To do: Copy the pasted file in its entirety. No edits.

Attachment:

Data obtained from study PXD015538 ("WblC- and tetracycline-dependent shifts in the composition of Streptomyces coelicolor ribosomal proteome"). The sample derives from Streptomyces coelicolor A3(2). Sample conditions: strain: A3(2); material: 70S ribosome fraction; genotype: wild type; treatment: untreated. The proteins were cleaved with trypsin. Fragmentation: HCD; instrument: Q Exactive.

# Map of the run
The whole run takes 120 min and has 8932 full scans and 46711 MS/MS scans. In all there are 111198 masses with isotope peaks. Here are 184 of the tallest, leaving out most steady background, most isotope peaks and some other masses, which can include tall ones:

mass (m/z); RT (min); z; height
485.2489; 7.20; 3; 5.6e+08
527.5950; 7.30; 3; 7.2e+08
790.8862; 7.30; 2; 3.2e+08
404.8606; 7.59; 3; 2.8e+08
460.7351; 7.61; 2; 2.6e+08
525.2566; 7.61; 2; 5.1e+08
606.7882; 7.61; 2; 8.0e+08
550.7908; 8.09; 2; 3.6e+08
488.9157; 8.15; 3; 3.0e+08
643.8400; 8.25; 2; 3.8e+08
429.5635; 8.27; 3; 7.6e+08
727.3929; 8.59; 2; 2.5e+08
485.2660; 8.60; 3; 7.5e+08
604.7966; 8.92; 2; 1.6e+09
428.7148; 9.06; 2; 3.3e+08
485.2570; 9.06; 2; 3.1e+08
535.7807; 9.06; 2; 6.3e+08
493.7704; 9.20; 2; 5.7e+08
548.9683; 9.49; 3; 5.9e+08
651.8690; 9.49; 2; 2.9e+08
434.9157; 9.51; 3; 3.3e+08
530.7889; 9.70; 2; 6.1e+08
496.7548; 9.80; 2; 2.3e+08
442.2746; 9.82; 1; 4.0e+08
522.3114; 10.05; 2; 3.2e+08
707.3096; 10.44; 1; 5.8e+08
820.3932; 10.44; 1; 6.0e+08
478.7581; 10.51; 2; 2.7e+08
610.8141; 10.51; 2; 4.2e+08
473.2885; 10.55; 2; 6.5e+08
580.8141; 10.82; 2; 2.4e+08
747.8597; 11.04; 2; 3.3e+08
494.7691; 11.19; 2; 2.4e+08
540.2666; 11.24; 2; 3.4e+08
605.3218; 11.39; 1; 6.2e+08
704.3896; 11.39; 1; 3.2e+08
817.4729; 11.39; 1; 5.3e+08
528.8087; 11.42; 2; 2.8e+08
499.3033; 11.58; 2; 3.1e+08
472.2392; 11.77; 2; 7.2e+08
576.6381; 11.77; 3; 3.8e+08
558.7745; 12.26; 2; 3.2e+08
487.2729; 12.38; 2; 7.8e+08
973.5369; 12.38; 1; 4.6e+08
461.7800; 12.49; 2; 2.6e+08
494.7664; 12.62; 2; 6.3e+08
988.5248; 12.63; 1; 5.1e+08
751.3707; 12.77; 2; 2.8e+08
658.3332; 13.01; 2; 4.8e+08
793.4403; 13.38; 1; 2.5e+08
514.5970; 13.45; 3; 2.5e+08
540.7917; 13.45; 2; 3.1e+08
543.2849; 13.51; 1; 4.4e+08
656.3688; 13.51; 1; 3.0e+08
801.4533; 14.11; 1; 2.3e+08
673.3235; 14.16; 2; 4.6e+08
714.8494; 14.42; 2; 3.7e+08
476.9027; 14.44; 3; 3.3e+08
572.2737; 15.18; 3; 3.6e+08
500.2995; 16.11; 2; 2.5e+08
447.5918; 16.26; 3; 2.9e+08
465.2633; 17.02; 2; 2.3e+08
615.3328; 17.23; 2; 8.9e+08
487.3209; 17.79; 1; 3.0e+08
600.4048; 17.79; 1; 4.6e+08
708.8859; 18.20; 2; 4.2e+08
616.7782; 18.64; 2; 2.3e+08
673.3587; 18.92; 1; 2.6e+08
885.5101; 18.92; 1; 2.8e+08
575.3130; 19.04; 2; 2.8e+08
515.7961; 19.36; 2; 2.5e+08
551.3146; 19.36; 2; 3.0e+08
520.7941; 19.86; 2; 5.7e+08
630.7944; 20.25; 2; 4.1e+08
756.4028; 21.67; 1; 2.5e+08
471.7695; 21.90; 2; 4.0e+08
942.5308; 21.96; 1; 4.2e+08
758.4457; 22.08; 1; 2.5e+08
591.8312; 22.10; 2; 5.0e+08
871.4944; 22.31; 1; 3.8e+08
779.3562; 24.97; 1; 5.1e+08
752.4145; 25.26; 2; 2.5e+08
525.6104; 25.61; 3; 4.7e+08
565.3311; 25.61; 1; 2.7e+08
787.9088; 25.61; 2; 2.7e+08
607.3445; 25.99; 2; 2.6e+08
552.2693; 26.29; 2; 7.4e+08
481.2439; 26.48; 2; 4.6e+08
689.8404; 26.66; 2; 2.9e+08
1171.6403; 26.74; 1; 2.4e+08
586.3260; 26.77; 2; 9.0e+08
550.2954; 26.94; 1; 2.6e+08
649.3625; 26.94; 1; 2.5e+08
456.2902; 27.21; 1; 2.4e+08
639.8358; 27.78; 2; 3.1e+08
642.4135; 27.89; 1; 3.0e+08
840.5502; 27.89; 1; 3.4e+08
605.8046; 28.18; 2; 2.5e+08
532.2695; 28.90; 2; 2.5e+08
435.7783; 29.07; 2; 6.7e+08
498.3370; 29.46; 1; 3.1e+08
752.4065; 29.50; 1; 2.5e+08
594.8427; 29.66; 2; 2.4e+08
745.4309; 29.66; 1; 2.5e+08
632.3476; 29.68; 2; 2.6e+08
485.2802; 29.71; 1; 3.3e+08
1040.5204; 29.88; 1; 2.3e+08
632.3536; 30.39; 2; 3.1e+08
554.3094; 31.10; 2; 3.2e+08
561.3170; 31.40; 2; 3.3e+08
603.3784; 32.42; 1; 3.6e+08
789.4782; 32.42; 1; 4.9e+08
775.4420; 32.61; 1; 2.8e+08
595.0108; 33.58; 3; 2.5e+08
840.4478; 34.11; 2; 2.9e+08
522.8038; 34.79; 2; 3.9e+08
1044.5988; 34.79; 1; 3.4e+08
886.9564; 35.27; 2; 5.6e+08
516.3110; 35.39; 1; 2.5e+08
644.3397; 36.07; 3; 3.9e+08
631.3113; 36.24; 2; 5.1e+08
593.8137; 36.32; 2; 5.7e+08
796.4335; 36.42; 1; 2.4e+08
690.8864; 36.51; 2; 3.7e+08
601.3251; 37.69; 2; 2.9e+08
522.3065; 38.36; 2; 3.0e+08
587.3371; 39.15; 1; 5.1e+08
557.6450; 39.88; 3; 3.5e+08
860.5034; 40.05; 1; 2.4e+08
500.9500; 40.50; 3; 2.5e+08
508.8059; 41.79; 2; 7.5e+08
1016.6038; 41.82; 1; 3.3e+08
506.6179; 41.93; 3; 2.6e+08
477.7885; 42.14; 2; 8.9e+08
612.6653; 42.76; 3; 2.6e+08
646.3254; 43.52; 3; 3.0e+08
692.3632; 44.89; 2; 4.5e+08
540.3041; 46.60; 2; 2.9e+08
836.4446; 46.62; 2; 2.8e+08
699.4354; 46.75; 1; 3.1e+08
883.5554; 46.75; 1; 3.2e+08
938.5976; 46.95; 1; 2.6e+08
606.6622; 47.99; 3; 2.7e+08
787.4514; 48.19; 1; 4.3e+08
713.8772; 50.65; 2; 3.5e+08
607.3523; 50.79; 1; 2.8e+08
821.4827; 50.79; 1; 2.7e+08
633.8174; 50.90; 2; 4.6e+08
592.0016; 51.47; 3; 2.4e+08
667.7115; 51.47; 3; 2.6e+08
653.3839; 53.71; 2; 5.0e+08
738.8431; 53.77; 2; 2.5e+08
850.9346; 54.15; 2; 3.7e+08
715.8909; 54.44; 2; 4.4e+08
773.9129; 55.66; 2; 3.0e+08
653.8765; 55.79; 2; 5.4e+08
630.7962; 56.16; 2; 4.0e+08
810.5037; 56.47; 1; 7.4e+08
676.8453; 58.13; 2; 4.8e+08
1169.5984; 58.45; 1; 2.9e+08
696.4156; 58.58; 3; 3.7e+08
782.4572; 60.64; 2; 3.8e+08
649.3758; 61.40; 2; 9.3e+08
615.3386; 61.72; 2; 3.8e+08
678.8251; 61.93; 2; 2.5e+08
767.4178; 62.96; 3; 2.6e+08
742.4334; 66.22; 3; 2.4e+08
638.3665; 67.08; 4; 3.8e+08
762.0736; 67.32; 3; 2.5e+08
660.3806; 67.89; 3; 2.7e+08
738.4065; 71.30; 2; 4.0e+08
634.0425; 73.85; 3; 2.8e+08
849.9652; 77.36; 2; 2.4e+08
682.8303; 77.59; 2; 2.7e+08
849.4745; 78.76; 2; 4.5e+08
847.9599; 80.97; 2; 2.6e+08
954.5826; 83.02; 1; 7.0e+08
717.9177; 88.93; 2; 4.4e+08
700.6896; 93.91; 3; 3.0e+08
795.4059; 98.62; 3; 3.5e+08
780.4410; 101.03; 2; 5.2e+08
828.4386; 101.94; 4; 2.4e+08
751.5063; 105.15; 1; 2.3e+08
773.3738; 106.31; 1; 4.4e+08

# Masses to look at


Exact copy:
Data obtained from study PXD015538 ("WblC- and tetracycline-dependent shifts in the composition of Streptomyces coelicolor ribosomal proteome"). The sample derives from Streptomyces coelicolor A3(2). Sample conditions: strain: A3(2); material: 70S ribosome fraction; genotype: wild type; treatment: untreated. The proteins were cleaved with trypsin. Fragmentation: HCD; instrument: Q Exactive.

# Map of the run
The whole run takes 120 min and has 8932 full scans and 46711 MS/MS scans. In all there are 111198 masses with isotope peaks. Here are 184 of the tallest, leaving out most steady background, most isotope peaks and some other masses, which can include tall ones:

mass (m/z); RT (min); z; height
485.2489; 7.20; 3; 5.6e+08
527.5950; 7.30; 3; 7.2e+08
790.8862; 7.30; 2; 3.2e+08
404.8606; 7.59; 3; 2.8e+08
460.7351; 7.61; 2; 2.6e+08
525.2566; 7.61; 2; 5.1e+08
606.7882; 7.61; 2; 8.0e+08
550.7908; 8.09; 2; 3.6e+08
488.9157; 8.15; 3; 3.0e+08
643.8400; 8.25; 2; 3.8e+08
429.5635; 8.27; 3; 7.6e+08
727.3929; 8.59; 2; 2.5e+08
485.2660; 8.60; 3; 7.5e+08
604.7966; 8.92; 2; 1.6e+09
428.7148; 9.06; 2; 3.3e+08
485.2570; 9.06; 2; 3.1e+08
535.7807; 9.06; 2; 6.3e+08
493.7704; 9.20; 2; 5.7e+08
548.9683; 9.49; 3; 5.9e+08
651.8690; 9.49; 2; 2.9e+08
434.9157; 9.51; 3; 3.3e+08
530.7889; 9.70; 2; 6.1e+08
496.7548; 9.80; 2; 2.3e+08
442.2746; 9.82; 1; 4.0e+08
522.3114; 10.05; 2; 3.2e+08
707.3096; 10.44; 1; 5.8e+08
820.3932; 10.44; 1; 6.0e+08
478.7581; 10.51; 2; 2.7e+08
610.8141; 10.51; 2; 4.2e+08
473.2885; 10.55; 2; 6.5e+08
580.8141; 10.82; 2; 2.4e+08
747.8597; 11.04; 2; 3.3e+08
494.7691; 11.19; 2; 2.4e+08
540.2666; 11.24; 2; 3.4e+08
605.3218; 11.39; 1; 6.2e+08
704.3896; 11.39; 1; 3.2e+08
817.4729; 11.39; 1; 5.3e+08
528.8087; 11.42; 2; 2.8e+08
499.3033; 11.58; 2; 3.1e+08
472.2392; 11.77; 2; 7.2e+08
576.6381; 11.77; 3; 3.8e+08
558.7745; 12.26; 2; 3.2e+08
487.2729; 12.38; 2; 7.8e+08
973.5369; 12.38; 1; 4.6e+08
461.7800; 12.49; 2; 2.6e+08
494.7664; 12.62; 2; 6.3e+08
988.5248; 12.63; 1; 5.1e+08
751.3707; 12.77; 2; 2.8e+08
658.3332; 13.01; 2; 4.8e+08
793.4403; 13.38; 1; 2.5e+08
514.5970; 13.45; 3; 2.5e+08
540.7917; 13.45; 2; 3.1e+08
543.2849; 13.51; 1; 4.4e+08
656.3688; 13.51; 1; 3.0e+08
801.4533; 14.11; 1; 2.3e+08
673.3235; 14.16; 2; 4.6e+08
714.8494; 14.42; 2; 3.7e+08
476.9027; 14.44; 3; 3.3e+08
572.2737; 15.18; 3; 3.6e+08
500.2995; 16.11; 2; 2.5e+08
447.5918; 16.26; 3; 2.9e+08
465.2633; 17.02; 2; 2.3e+08
615.3328; 17.23; 2; 8.9e+08
487.3209; 17.79; 1; 3.0e+08
600.4048; 17.79; 1; 4.6e+08
708.8859; 18.20; 2; 4.2e+08
616.7782; 18.64; 2; 2.3e+08
673.3587; 18.92; 1; 2.6e+08
885.5101; 18.92; 1; 2.8e+08
575.3130; 19.04; 2; 2.8e+08
515.7961; 19.36; 2; 2.5e+08
551.3146; 19.36; 2; 3.0e+08
520.7941; 19.86; 2; 5.7e+08
630.7944; 20.25; 2; 4.1e+08
756.4028; 21.67; 1; 2.5e+08
471.7695; 21.90; 2; 4.0e+08
942.5308; 21.96; 1; 4.2e+08
758.4457; 22.08; 1; 2.5e+08
591.8312; 22.10; 2; 5.0e+08
871.4944; 22.31; 1; 3.8e+08
779.3562; 24.97; 1; 5.1e+08
752.4145; 25.26; 2; 2.5e+08
525.6104; 25.61; 3; 4.7e+08
565.3311; 25.61; 1; 2.7e+08
787.9088; 25.61; 2; 2.7e+08
607.3445; 25.99; 2; 2.6e+08
552.2693; 26.29; 2; 7.4e+08
481.2439; 26.48; 2; 4.6e+08
689.8404; 26.66; 2; 2.9e+08
1171.6403; 26.74; 1; 2.4e+08
586.3260; 26.77; 2; 9.0e+08
550.2954; 26.94; 1; 2.6e+08
649.3625; 26.94; 1; 2.5e+08
456.2902; 27.21; 1; 2.4e+08
639.8358; 27.78; 2; 3.1e+08
642.4135; 27.89; 1; 3.0e+08
840.5502; 27.89; 1; 3.4e+08
605.8046; 28.18; 2; 2.5e+08
532.2695; 28.90; 2; 2.5e+08
435.7783; 29.07; 2; 6.7e+08
498.3370; 29.46; 1; 3.1e+08
752.4065; 29.50; 1; 2.5e+08
594.8427; 29.66; 2; 2.4e+08
745.4309; 29.66; 1; 2.5e+08
632.3476; 29.68; 2; 2.6e+08
485.2802; 29.71; 1; 3.3e+08
1040.5204; 29.88; 1; 2.3e+08
632.3536; 30.39; 2; 3.1e+08
554.3094; 31.10; 2; 3.2e+08
561.3170; 31.40; 2; 3.3e+08
603.3784; 32.42; 1; 3.6e+08
789.4782; 32.42; 1; 4.9e+08
775.4420; 32.61; 1; 2.8e+08
595.0108; 33.58; 3; 2.5e+08
840.4478; 34.11; 2; 2.9e+08
522.8038; 34.79; 2; 3.9e+08
1044.5988; 34.79; 1; 3.4e+08
886.9564; 35.27; 2; 5.6e+08
516.3110; 35.39; 1; 2.5e+08
644.3397; 36.07; 3; 3.9e+08
631.3113; 36.24; 2; 5.1e+08
593.8137; 36.32; 2; 5.7e+08
796.4335; 36.42; 1; 2.4e+08
690.8864; 36.51; 2; 3.7e+08
601.3251; 37.69; 2; 2.9e+08
522.3065; 38.36; 2; 3.0e+08
587.3371; 39.15; 1; 5.1e+08
557.6450; 39.88; 3; 3.5e+08
860.5034; 40.05; 1; 2.4e+08
500.9500; 40.50; 3; 2.5e+08
508.8059; 41.79; 2; 7.5e+08
1016.6038; 41.82; 1; 3.3e+08
506.6179; 41.93; 3; 2.6e+08
477.7885; 42.14; 2; 8.9e+08
612.6653; 42.76; 3; 2.6e+08
646.3254; 43.52; 3; 3.0e+08
692.3632; 44.89; 2; 4.5e+08
540.3041; 46.60; 2; 2.9e+08
836.4446; 46.62; 2; 2.8e+08
699.4354; 46.75; 1; 3.1e+08
883.5554; 46.75; 1; 3.2e+08
938.5976; 46.95; 1; 2.6e+08
606.6622; 47.99; 3; 2.7e+08
787.4514; 48.19; 1; 4.3e+08
713.8772; 50.65; 2; 3.5e+08
607.3523; 50.79; 1; 2.8e+08
821.4827; 50.79; 1; 2.7e+08
633.8174; 50.90; 2; 4.6e+08
592.0016; 51.47; 3; 2.4e+08
667.7115; 51.47; 3; 2.6e+08
653.3839; 53.71; 2; 5.0e+08
738.8431; 53.77; 2; 2.5e+08
850.9346; 54.15; 2; 3.7e+08
715.8909; 54.44; 2; 4.4e+08
773.9129; 55.66; 2; 3.0e+08
653.8765; 55.79; 2; 5.4e+08
630.7962; 56.16; 2; 4.0e+08
810.5037; 56.47; 1; 7.4e+08
676.8453; 58.13; 2; 4.8e+08
1169.5984; 58.45; 1; 2.9e+08
696.4156; 58.58; 3; 3.7e+08
782.4572; 60.64; 2; 3.8e+08
649.3758; 61.40; 2; 9.3e+08
615.3386; 61.72; 2; 3.8e+08
678.8251; 61.93; 2; 2.5e+08
767.4178; 62.96; 3; 2.6e+08
742.4334; 66.22; 3; 2.4e+08
638.3665; 67.08; 4; 3.8e+08
762.0736; 67.32; 3; 2.5e+08
660.3806; 67.89; 3; 2.7e+08
738.4065; 71.30; 2; 4.0e+08
634.0425; 73.85; 3; 2.8e+08
849.9652; 77.36; 2; 2.4e+08
682.8303; 77.59; 2; 2.7e+08
849.4745; 78.76; 2; 4.5e+08
847.9599; 80.97; 2; 2.6e+08
954.5826; 83.02; 1; 7.0e+08
717.9177; 88.93; 2; 4.4e+08
700.6896; 93.91; 3; 3.0e+08
795.4059; 98.62; 3; 3.5e+08
780.4410; 101.03; 2; 5.2e+08
828.4386; 101.94; 4; 2.4e+08
751.5063; 105.15; 1; 2.3e+08
773.3738; 106.31; 1; 4.4e+08

# Masses to look at